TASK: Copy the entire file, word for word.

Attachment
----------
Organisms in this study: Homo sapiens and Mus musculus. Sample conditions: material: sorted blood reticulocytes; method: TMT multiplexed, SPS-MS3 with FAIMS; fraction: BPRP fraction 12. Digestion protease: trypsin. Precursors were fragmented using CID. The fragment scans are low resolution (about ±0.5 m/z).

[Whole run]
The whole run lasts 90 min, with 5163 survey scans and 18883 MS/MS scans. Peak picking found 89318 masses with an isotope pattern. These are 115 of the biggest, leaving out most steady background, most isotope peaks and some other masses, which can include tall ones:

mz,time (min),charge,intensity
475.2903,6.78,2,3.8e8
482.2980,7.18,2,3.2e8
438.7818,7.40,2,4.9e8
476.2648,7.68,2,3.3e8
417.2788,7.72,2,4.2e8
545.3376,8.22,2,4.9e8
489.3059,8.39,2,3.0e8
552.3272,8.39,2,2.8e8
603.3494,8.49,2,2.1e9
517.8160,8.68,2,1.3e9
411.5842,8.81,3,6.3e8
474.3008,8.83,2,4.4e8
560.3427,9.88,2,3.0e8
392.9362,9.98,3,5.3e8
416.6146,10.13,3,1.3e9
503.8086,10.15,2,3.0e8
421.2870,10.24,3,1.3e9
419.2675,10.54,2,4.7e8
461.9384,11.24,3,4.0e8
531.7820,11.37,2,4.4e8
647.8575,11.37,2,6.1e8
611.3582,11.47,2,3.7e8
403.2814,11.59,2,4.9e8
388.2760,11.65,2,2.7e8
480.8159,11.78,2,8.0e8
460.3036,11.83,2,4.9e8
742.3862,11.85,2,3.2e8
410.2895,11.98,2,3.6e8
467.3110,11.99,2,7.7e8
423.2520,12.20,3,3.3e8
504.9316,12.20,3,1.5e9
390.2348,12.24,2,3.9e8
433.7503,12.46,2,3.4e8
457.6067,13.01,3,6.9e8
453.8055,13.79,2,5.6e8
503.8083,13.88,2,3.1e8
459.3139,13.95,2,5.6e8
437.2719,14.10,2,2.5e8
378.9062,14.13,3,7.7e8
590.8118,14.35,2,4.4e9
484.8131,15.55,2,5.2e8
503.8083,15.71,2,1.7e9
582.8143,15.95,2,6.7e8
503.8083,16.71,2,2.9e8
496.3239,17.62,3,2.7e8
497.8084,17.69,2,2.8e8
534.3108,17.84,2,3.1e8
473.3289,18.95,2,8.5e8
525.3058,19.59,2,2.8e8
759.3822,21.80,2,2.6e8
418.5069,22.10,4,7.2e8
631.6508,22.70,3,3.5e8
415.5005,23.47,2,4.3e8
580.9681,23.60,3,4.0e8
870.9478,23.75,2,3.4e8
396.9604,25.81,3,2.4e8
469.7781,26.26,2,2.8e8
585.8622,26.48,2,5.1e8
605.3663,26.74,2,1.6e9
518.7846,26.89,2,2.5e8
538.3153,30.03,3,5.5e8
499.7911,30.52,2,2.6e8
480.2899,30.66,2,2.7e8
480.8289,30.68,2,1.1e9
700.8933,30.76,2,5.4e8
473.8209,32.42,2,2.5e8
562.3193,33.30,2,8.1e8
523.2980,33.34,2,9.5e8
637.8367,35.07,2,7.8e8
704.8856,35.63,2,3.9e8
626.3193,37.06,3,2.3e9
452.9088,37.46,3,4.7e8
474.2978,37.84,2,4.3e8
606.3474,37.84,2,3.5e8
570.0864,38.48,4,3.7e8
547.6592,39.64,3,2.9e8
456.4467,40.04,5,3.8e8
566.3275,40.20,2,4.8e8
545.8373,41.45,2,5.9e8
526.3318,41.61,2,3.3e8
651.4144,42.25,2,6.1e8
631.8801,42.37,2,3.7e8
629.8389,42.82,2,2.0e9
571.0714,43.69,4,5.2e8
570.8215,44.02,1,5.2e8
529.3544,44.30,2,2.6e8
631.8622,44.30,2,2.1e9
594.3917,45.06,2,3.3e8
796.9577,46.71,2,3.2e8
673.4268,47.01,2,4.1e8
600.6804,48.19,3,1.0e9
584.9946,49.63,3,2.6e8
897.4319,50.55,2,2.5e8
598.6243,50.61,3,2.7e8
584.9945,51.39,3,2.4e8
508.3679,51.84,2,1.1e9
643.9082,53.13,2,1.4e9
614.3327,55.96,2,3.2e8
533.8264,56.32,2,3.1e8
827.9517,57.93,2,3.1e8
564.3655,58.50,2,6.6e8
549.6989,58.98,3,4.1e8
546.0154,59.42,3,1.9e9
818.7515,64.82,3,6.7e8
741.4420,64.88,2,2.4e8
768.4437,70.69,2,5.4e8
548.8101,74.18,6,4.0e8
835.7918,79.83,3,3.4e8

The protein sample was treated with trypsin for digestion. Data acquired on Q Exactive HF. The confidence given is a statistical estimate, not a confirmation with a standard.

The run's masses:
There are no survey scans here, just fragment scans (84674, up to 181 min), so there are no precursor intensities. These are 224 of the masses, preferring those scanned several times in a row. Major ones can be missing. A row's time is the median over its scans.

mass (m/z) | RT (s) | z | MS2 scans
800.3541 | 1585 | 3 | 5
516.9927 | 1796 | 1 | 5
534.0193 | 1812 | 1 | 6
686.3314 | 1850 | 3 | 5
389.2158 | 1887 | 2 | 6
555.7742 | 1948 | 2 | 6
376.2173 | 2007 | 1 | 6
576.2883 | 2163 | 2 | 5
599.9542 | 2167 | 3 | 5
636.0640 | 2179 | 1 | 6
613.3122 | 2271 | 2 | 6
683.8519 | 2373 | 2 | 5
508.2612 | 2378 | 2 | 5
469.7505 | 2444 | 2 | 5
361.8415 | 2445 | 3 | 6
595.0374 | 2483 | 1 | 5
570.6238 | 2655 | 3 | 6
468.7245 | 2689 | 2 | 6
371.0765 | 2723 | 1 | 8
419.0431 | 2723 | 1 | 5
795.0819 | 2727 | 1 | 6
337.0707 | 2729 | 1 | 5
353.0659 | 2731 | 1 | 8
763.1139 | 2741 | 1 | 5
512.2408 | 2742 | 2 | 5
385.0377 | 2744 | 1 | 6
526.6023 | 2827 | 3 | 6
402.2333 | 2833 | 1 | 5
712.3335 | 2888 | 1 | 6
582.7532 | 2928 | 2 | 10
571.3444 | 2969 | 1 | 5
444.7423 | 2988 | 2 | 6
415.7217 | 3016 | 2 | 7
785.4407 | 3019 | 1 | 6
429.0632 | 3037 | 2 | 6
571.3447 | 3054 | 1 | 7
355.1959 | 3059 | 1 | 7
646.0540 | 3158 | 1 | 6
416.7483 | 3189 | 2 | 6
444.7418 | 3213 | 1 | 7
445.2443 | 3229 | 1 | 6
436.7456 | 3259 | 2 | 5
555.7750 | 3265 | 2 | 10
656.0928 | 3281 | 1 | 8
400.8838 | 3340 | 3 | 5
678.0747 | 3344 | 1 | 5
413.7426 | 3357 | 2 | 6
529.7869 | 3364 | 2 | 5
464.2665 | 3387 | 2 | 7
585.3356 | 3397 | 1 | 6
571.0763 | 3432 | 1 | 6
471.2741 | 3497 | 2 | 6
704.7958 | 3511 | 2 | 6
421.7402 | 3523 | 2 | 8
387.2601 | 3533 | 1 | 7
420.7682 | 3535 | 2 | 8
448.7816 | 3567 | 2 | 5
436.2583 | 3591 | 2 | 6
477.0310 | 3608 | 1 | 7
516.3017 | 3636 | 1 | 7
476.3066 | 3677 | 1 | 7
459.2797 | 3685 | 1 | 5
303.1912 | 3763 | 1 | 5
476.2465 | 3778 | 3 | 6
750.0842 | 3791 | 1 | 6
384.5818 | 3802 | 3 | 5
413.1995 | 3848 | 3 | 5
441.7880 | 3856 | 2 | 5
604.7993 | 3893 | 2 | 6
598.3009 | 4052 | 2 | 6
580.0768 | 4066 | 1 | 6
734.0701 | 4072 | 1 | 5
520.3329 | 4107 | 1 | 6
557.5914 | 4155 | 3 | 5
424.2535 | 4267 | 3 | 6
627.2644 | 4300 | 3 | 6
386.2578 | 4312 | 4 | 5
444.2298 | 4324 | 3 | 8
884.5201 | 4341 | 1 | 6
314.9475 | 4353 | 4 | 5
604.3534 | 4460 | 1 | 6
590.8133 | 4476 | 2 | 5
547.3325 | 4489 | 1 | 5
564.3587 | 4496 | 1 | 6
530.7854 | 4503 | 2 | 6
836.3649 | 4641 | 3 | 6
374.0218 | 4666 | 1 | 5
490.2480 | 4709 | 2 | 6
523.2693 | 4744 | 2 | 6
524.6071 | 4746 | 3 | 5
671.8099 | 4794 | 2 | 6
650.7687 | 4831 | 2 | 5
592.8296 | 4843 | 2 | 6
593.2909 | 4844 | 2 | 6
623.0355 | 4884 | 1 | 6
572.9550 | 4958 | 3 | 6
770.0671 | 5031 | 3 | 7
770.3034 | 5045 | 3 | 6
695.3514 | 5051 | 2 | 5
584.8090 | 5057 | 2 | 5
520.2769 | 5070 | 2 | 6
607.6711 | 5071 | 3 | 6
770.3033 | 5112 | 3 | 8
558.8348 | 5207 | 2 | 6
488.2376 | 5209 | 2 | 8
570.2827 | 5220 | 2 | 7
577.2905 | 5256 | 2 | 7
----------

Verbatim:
Organisms in this study: Homo sapiens and Mus musculus. Sample conditions: material: sorted blood reticulocytes; method: TMT multiplexed, SPS-MS3 with FAIMS; fraction: BPRP fraction 12. Digestion protease: trypsin. Precursors were fragmented using CID. The fragment scans are low resolution (about ±0.5 m/z).

[Whole run]
The whole run lasts 90 min, with 5163 survey scans and 18883 MS/MS scans. Peak picking found 89318 masses with an isotope pattern. These are 115 of the biggest, leaving out most steady background, most isotope peaks and some other masses, which can include tall ones:

mz,time (min),charge,intensity
475.2903,6.78,2,3.8e8
482.2980,7.18,2,3.2e8
438.7818,7.40,2,4.9e8
476.2648,7.68,2,3.3e8
417.2788,7.72,2,4.2e8
545.3376,8.22,2,4.9e8
489.3059,8.39,2,3.0e8
552.3272,8.39,2,2.8e8
603.3494,8.49,2,2.1e9
517.8160,8.68,2,1.3e9
411.5842,8.81,3,6.3e8
474.3008,8.83,2,4.4e8
560.3427,9.88,2,3.0e8
392.9362,9.98,3,5.3e8
416.6146,10.13,3,1.3e9
503.8086,10.15,2,3.0e8
421.2870,10.24,3,1.3e9
419.2675,10.54,2,4.7e8
461.9384,11.24,3,4.0e8
531.7820,11.37,2,4.4e8
647.8575,11.37,2,6.1e8
611.3582,11.47,2,3.7e8
403.2814,11.59,2,4.9e8
388.2760,11.65,2,2.7e8
480.8159,11.78,2,8.0e8
460.3036,11.83,2,4.9e8
742.3862,11.85,2,3.2e8
410.2895,11.98,2,3.6e8
467.3110,11.99,2,7.7e8
423.2520,12.20,3,3.3e8
504.9316,12.20,3,1.5e9
390.2348,12.24,2,3.9e8
433.7503,12.46,2,3.4e8
457.6067,13.01,3,6.9e8
453.8055,13.79,2,5.6e8
503.8083,13.88,2,3.1e8
459.3139,13.95,2,5.6e8
437.2719,14.10,2,2.5e8
378.9062,14.13,3,7.7e8
590.8118,14.35,2,4.4e9
484.8131,15.55,2,5.2e8
503.8083,15.71,2,1.7e9
582.8143,15.95,2,6.7e8
503.8083,16.71,2,2.9e8
496.3239,17.62,3,2.7e8
497.8084,17.69,2,2.8e8
534.3108,17.84,2,3.1e8
473.3289,18.95,2,8.5e8
525.3058,19.59,2,2.8e8
759.3822,21.80,2,2.6e8
418.5069,22.10,4,7.2e8
631.6508,22.70,3,3.5e8
415.5005,23.47,2,4.3e8
580.9681,23.60,3,4.0e8
870.9478,23.75,2,3.4e8
396.9604,25.81,3,2.4e8
469.7781,26.26,2,2.8e8
585.8622,26.48,2,5.1e8
605.3663,26.74,2,1.6e9
518.7846,26.89,2,2.5e8
538.3153,30.03,3,5.5e8
499.7911,30.52,2,2.6e8
480.2899,30.66,2,2.7e8
480.8289,30.68,2,1.1e9
700.8933,30.76,2,5.4e8
473.8209,32.42,2,2.5e8
562.3193,33.30,2,8.1e8
523.2980,33.34,2,9.5e8
637.8367,35.07,2,7.8e8
704.8856,35.63,2,3.9e8
626.3193,37.06,3,2.3e9
452.9088,37.46,3,4.7e8
474.2978,37.84,2,4.3e8
606.3474,37.84,2,3.5e8
570.0864,38.48,4,3.7e8
547.6592,39.64,3,2.9e8
456.4467,40.04,5,3.8e8
566.3275,40.20,2,4.8e8
545.8373,41.45,2,5.9e8
526.3318,41.61,2,3.3e8
651.4144,42.25,2,6.1e8
631.8801,42.37,2,3.7e8
629.8389,42.82,2,2.0e9
571.0714,43.69,4,5.2e8
570.8215,44.02,1,5.2e8
529.3544,44.30,2,2.6e8
631.8622,44.30,2,2.1e9
594.3917,45.06,2,3.3e8
796.9577,46.71,2,3.2e8
673.4268,47.01,2,4.1e8
600.6804,48.19,3,1.0e9
584.9946,49.63,3,2.6e8
897.4319,50.55,2,2.5e8
598.6243,50.61,3,2.7e8
584.9945,51.39,3,2.4e8
508.3679,51.84,2,1.1e9
643.9082,53.13,2,1.4e9
614.3327,55.96,2,3.2e8
533.8264,56.32,2,3.1e8
827.9517,57.93,2,3.1e8
564.3655,58.50,2,6.6e8
549.6989,58.98,3,4.1e8
546.0154,59.42,3,1.9e9
818.7515,64.82,3,6.7e8
741.4420,64.88,2,2.4e8
768.4437,70.69,2,5.4e8
548.8101,74.18,6,4.0e8
835.7918,79.83,3,3.4e8

The protein sample was treated with trypsin for digestion. Data acquired on Q Exactive HF. The confidence given is a statistical estimate, not a confirmation with a standard.

The run's masses:
There are no survey scans here, just fragment scans (84674, up to 181 min), so there are no precursor intensities. These are 224 of the masses, preferring those scanned several times in a row. Major ones can be missing. A row's time is the median over its scans.

mass (m/z) | RT (s) | z | MS2 scans
800.3541 | 1585 | 3 | 5
516.9927 | 1796 | 1 | 5
534.0193 | 1812 | 1 | 6
686.3314 | 1850 | 3 | 5
389.2158 | 1887 | 2 | 6
555.7742 | 1948 | 2 | 6
376.2173 | 2007 | 1 | 6
576.2883 | 2163 | 2 | 5
599.9542 | 2167 | 3 | 5
636.0640 | 2179 | 1 | 6
613.3122 | 2271 | 2 | 6
683.8519 | 2373 | 2 | 5
508.2612 | 2378 | 2 | 5
469.7505 | 2444 | 2 | 5
361.8415 | 2445 | 3 | 6
595.0374 | 2483 | 1 | 5
570.6238 | 2655 | 3 | 6
468.7245 | 2689 | 2 | 6
371.0765 | 2723 | 1 | 8
419.0431 | 2723 | 1 | 5
795.0819 | 2727 | 1 | 6
337.0707 | 2729 | 1 | 5
353.0659 | 2731 | 1 | 8
763.1139 | 2741 | 1 | 5
512.2408 | 2742 | 2 | 5
385.0377 | 2744 | 1 | 6
526.6023 | 2827 | 3 | 6
402.2333 | 2833 | 1 | 5
712.3335 | 2888 | 1 | 6
582.7532 | 2928 | 2 | 10
571.3444 | 2969 | 1 | 5
444.7423 | 2988 | 2 | 6
415.7217 | 3016 | 2 | 7
785.4407 | 3019 | 1 | 6
429.0632 | 3037 | 2 | 6
571.3447 | 3054 | 1 | 7
355.1959 | 3059 | 1 | 7
646.0540 | 3158 | 1 | 6
416.7483 | 3189 | 2 | 6
444.7418 | 3213 | 1 | 7
445.2443 | 3229 | 1 | 6
436.7456 | 3259 | 2 | 5
555.7750 | 3265 | 2 | 10
656.0928 | 3281 | 1 | 8
400.8838 | 3340 | 3 | 5
678.0747 | 3344 | 1 | 5
413.7426 | 3357 | 2 | 6
529.7869 | 3364 | 2 | 5
464.2665 | 3387 | 2 | 7
585.3356 | 3397 | 1 | 6
571.0763 | 3432 | 1 | 6
471.2741 | 3497 | 2 | 6
704.7958 | 3511 | 2 | 6
421.7402 | 3523 | 2 | 8
387.2601 | 3533 | 1 | 7
420.7682 | 3535 | 2 | 8
448.7816 | 3567 | 2 | 5
436.2583 | 3591 | 2 | 6
477.0310 | 3608 | 1 | 7
516.3017 | 3636 | 1 | 7
476.3066 | 3677 | 1 | 7
459.2797 | 3685 | 1 | 5
303.1912 | 3763 | 1 | 5
476.2465 | 3778 | 3 | 6
750.0842 | 3791 | 1 | 6
384.5818 | 3802 | 3 | 5
413.1995 | 3848 | 3 | 5
441.7880 | 3856 | 2 | 5
604.7993 | 3893 | 2 | 6
598.3009 | 4052 | 2 | 6
580.0768 | 4066 | 1 | 6
734.0701 | 4072 | 1 | 5
520.3329 | 4107 | 1 | 6
557.5914 | 4155 | 3 | 5
424.2535 | 4267 | 3 | 6
627.2644 | 4300 | 3 | 6
386.2578 | 4312 | 4 | 5
444.2298 | 4324 | 3 | 8
884.5201 | 4341 | 1 | 6
314.9475 | 4353 | 4 | 5
604.3534 | 4460 | 1 | 6
590.8133 | 4476 | 2 | 5
547.3325 | 4489 | 1 | 5
564.3587 | 4496 | 1 | 6
530.7854 | 4503 | 2 | 6
836.3649 | 4641 | 3 | 6
374.0218 | 4666 | 1 | 5
490.2480 | 4709 | 2 | 6
523.2693 | 4744 | 2 | 6
524.6071 | 4746 | 3 | 5
671.8099 | 4794 | 2 | 6
650.7687 | 4831 | 2 | 5
592.8296 | 4843 | 2 | 6
593.2909 | 4844 | 2 | 6
623.0355 | 4884 | 1 | 6
572.9550 | 4958 | 3 | 6
770.0671 | 5031 | 3 | 7
770.3034 | 5045 | 3 | 6
695.3514 | 5051 | 2 | 5
584.8090 | 5057 | 2 | 5
520.2769 | 5070 | 2 | 6
607.6711 | 5071 | 3 | 6
770.3033 | 5112 | 3 | 8
558.8348 | 5207 | 2 | 6
488.2376 | 5209 | 2 | 8
570.2827 | 5220 | 2 | 7
577.2905 | 5256 | 2 | 7